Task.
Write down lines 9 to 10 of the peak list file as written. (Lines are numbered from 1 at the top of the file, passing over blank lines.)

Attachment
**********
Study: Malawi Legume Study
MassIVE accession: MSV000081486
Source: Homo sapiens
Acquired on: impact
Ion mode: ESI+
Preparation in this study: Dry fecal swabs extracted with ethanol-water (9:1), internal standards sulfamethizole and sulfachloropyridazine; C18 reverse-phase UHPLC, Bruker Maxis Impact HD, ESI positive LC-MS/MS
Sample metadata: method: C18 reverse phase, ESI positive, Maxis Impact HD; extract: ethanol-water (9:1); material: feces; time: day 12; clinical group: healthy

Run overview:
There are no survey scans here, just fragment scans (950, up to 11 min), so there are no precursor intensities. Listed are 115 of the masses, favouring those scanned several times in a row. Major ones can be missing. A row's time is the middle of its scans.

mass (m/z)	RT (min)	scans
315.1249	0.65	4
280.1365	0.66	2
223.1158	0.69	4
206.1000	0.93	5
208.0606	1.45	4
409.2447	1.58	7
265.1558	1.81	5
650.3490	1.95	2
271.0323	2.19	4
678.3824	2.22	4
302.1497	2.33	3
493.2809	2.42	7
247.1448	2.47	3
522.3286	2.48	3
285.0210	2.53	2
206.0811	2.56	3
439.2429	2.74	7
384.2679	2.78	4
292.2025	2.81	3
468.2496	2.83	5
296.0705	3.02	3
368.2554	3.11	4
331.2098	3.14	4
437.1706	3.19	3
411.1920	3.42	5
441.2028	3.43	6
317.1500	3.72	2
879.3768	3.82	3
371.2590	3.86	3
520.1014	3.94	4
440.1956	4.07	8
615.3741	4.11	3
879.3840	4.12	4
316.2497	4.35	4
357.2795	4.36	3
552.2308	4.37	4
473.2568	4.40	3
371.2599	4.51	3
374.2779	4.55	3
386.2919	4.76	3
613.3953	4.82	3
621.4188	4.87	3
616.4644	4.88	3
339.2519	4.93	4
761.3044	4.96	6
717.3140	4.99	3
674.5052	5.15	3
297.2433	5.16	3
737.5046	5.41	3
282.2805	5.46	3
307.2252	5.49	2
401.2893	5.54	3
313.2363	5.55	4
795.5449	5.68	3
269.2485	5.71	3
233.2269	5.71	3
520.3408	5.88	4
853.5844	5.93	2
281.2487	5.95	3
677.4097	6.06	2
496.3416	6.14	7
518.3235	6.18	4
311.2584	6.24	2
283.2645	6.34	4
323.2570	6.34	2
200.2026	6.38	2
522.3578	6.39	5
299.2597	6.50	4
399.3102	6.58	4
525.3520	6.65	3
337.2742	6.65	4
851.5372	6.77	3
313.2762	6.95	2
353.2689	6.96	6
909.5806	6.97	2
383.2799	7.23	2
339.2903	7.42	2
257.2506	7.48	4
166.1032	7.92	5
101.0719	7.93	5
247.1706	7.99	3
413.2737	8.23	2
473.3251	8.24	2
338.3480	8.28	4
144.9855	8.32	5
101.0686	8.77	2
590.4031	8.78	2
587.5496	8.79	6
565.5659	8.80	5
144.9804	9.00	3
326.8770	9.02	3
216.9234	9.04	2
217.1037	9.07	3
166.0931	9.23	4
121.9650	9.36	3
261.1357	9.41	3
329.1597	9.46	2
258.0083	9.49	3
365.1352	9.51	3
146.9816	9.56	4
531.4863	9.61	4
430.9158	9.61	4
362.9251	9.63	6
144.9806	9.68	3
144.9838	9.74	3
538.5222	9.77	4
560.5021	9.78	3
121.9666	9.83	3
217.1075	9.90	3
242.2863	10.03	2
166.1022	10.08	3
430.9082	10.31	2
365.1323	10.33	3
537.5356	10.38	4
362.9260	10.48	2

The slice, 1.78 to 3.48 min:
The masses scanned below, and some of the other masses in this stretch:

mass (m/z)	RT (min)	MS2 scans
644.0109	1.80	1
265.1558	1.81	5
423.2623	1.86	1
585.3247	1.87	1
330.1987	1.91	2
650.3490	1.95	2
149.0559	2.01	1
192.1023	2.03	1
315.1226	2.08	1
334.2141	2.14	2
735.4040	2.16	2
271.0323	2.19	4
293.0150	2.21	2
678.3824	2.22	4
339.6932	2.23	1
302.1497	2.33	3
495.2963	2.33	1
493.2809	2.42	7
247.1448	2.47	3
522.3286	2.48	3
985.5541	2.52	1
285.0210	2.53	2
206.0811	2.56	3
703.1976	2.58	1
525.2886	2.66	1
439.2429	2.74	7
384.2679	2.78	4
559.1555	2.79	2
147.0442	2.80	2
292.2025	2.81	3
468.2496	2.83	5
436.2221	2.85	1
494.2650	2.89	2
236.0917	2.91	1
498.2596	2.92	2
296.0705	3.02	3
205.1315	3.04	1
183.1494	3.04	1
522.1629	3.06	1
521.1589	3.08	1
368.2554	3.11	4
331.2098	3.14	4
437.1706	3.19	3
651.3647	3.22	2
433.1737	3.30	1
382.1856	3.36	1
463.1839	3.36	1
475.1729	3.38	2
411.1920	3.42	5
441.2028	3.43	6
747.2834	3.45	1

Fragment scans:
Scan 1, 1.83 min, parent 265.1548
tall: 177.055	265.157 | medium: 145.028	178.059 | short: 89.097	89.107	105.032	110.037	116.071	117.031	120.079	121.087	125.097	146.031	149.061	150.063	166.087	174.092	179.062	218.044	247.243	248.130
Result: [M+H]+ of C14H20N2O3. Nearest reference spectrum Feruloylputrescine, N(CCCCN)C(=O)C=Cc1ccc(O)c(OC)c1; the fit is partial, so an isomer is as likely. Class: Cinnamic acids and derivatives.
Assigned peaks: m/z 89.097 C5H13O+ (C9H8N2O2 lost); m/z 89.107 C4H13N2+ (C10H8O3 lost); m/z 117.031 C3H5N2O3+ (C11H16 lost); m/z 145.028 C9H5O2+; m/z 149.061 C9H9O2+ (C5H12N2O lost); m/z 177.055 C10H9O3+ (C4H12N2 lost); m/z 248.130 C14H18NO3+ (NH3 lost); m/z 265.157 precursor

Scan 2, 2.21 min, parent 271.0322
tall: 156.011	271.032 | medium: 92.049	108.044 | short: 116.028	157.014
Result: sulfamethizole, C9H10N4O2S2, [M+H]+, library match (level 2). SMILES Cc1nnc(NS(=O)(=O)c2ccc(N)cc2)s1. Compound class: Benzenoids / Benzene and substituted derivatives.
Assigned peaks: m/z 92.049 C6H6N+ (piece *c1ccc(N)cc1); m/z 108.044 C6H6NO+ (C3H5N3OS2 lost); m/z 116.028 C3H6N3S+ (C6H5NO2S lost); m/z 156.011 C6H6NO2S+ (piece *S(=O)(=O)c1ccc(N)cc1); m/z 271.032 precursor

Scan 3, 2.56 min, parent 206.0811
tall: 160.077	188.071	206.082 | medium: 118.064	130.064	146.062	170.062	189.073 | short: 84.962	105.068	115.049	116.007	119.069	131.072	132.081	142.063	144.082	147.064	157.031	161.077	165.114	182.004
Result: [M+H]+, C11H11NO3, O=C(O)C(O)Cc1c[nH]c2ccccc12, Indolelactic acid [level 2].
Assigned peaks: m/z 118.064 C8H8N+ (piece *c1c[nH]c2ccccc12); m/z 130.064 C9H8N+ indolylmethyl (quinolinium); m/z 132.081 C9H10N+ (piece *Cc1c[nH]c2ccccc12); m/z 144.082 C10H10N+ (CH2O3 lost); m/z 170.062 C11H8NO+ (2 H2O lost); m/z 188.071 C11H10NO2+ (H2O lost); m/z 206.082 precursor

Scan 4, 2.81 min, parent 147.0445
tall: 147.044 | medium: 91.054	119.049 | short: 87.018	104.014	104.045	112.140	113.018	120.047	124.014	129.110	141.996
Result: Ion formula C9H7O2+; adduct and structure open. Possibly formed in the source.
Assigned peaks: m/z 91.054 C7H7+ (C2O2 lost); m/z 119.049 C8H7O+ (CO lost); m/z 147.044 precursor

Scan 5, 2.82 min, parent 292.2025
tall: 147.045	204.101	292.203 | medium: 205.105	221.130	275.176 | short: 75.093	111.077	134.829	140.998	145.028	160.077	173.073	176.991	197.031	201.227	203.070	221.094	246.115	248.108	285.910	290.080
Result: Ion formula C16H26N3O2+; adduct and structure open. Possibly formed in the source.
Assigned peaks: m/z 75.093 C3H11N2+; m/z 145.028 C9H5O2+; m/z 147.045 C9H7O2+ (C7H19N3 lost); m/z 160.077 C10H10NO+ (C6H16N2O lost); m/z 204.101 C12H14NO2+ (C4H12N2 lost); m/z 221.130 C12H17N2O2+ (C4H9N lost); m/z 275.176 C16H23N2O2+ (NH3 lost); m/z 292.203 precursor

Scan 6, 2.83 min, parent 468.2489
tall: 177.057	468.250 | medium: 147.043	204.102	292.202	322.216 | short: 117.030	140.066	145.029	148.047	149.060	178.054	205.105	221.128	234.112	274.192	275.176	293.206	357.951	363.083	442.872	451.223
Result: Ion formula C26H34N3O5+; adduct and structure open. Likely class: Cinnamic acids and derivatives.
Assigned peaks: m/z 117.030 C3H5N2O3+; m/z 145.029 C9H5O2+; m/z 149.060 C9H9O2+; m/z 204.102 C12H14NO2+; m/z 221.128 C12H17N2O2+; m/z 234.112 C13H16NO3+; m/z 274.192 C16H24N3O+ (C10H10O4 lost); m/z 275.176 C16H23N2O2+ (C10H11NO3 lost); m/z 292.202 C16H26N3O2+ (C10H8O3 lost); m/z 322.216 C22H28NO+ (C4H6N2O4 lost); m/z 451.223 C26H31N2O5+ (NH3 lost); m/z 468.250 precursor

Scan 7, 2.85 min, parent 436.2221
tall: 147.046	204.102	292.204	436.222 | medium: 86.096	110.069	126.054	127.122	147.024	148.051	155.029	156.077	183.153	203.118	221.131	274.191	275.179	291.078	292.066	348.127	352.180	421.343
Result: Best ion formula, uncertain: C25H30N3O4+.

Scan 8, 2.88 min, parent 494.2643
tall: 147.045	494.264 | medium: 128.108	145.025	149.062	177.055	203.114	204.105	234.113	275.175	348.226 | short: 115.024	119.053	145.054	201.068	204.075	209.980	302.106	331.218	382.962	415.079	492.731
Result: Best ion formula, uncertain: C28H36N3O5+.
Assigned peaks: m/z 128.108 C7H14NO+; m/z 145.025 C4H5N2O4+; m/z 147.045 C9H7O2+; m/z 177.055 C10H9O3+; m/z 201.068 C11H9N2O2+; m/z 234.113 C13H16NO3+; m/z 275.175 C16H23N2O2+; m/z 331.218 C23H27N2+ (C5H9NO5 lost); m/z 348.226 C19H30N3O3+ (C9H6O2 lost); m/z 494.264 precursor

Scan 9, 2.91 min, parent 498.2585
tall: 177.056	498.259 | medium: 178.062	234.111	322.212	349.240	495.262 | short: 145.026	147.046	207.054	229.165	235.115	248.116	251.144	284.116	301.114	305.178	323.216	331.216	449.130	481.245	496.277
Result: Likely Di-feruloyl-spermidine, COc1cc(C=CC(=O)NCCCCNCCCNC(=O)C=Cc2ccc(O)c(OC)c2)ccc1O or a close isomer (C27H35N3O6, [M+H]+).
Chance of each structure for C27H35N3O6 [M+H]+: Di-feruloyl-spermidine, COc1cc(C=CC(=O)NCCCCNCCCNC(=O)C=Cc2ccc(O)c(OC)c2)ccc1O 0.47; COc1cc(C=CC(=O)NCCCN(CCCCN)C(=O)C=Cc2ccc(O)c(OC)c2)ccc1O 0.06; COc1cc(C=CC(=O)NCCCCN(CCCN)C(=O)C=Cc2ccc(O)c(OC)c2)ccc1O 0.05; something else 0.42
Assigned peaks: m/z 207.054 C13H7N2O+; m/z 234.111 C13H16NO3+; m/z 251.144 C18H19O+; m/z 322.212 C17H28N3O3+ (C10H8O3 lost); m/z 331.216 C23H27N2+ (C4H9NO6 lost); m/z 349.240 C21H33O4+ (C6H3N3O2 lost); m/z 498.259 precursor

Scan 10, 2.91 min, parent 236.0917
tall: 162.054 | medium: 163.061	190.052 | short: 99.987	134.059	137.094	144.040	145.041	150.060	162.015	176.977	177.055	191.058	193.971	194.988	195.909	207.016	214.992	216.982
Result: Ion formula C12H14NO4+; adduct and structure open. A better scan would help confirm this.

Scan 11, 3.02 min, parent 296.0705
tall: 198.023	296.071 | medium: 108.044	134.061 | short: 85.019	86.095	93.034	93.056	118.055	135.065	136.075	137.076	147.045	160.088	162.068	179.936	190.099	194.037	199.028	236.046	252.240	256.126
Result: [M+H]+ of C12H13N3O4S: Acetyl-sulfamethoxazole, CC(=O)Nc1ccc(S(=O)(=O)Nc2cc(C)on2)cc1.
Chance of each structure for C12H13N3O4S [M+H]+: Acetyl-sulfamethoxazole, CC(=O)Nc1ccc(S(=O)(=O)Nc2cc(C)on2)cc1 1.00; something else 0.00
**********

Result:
There are no survey scans here, just fragment scans (950, up to 11 min), so there are no precursor intensities. Listed are 115 of the masses, favouring those scanned several times in a row. Major ones can be missing. A row's time is the middle of its scans.

mass (m/z)	RT (min)	scans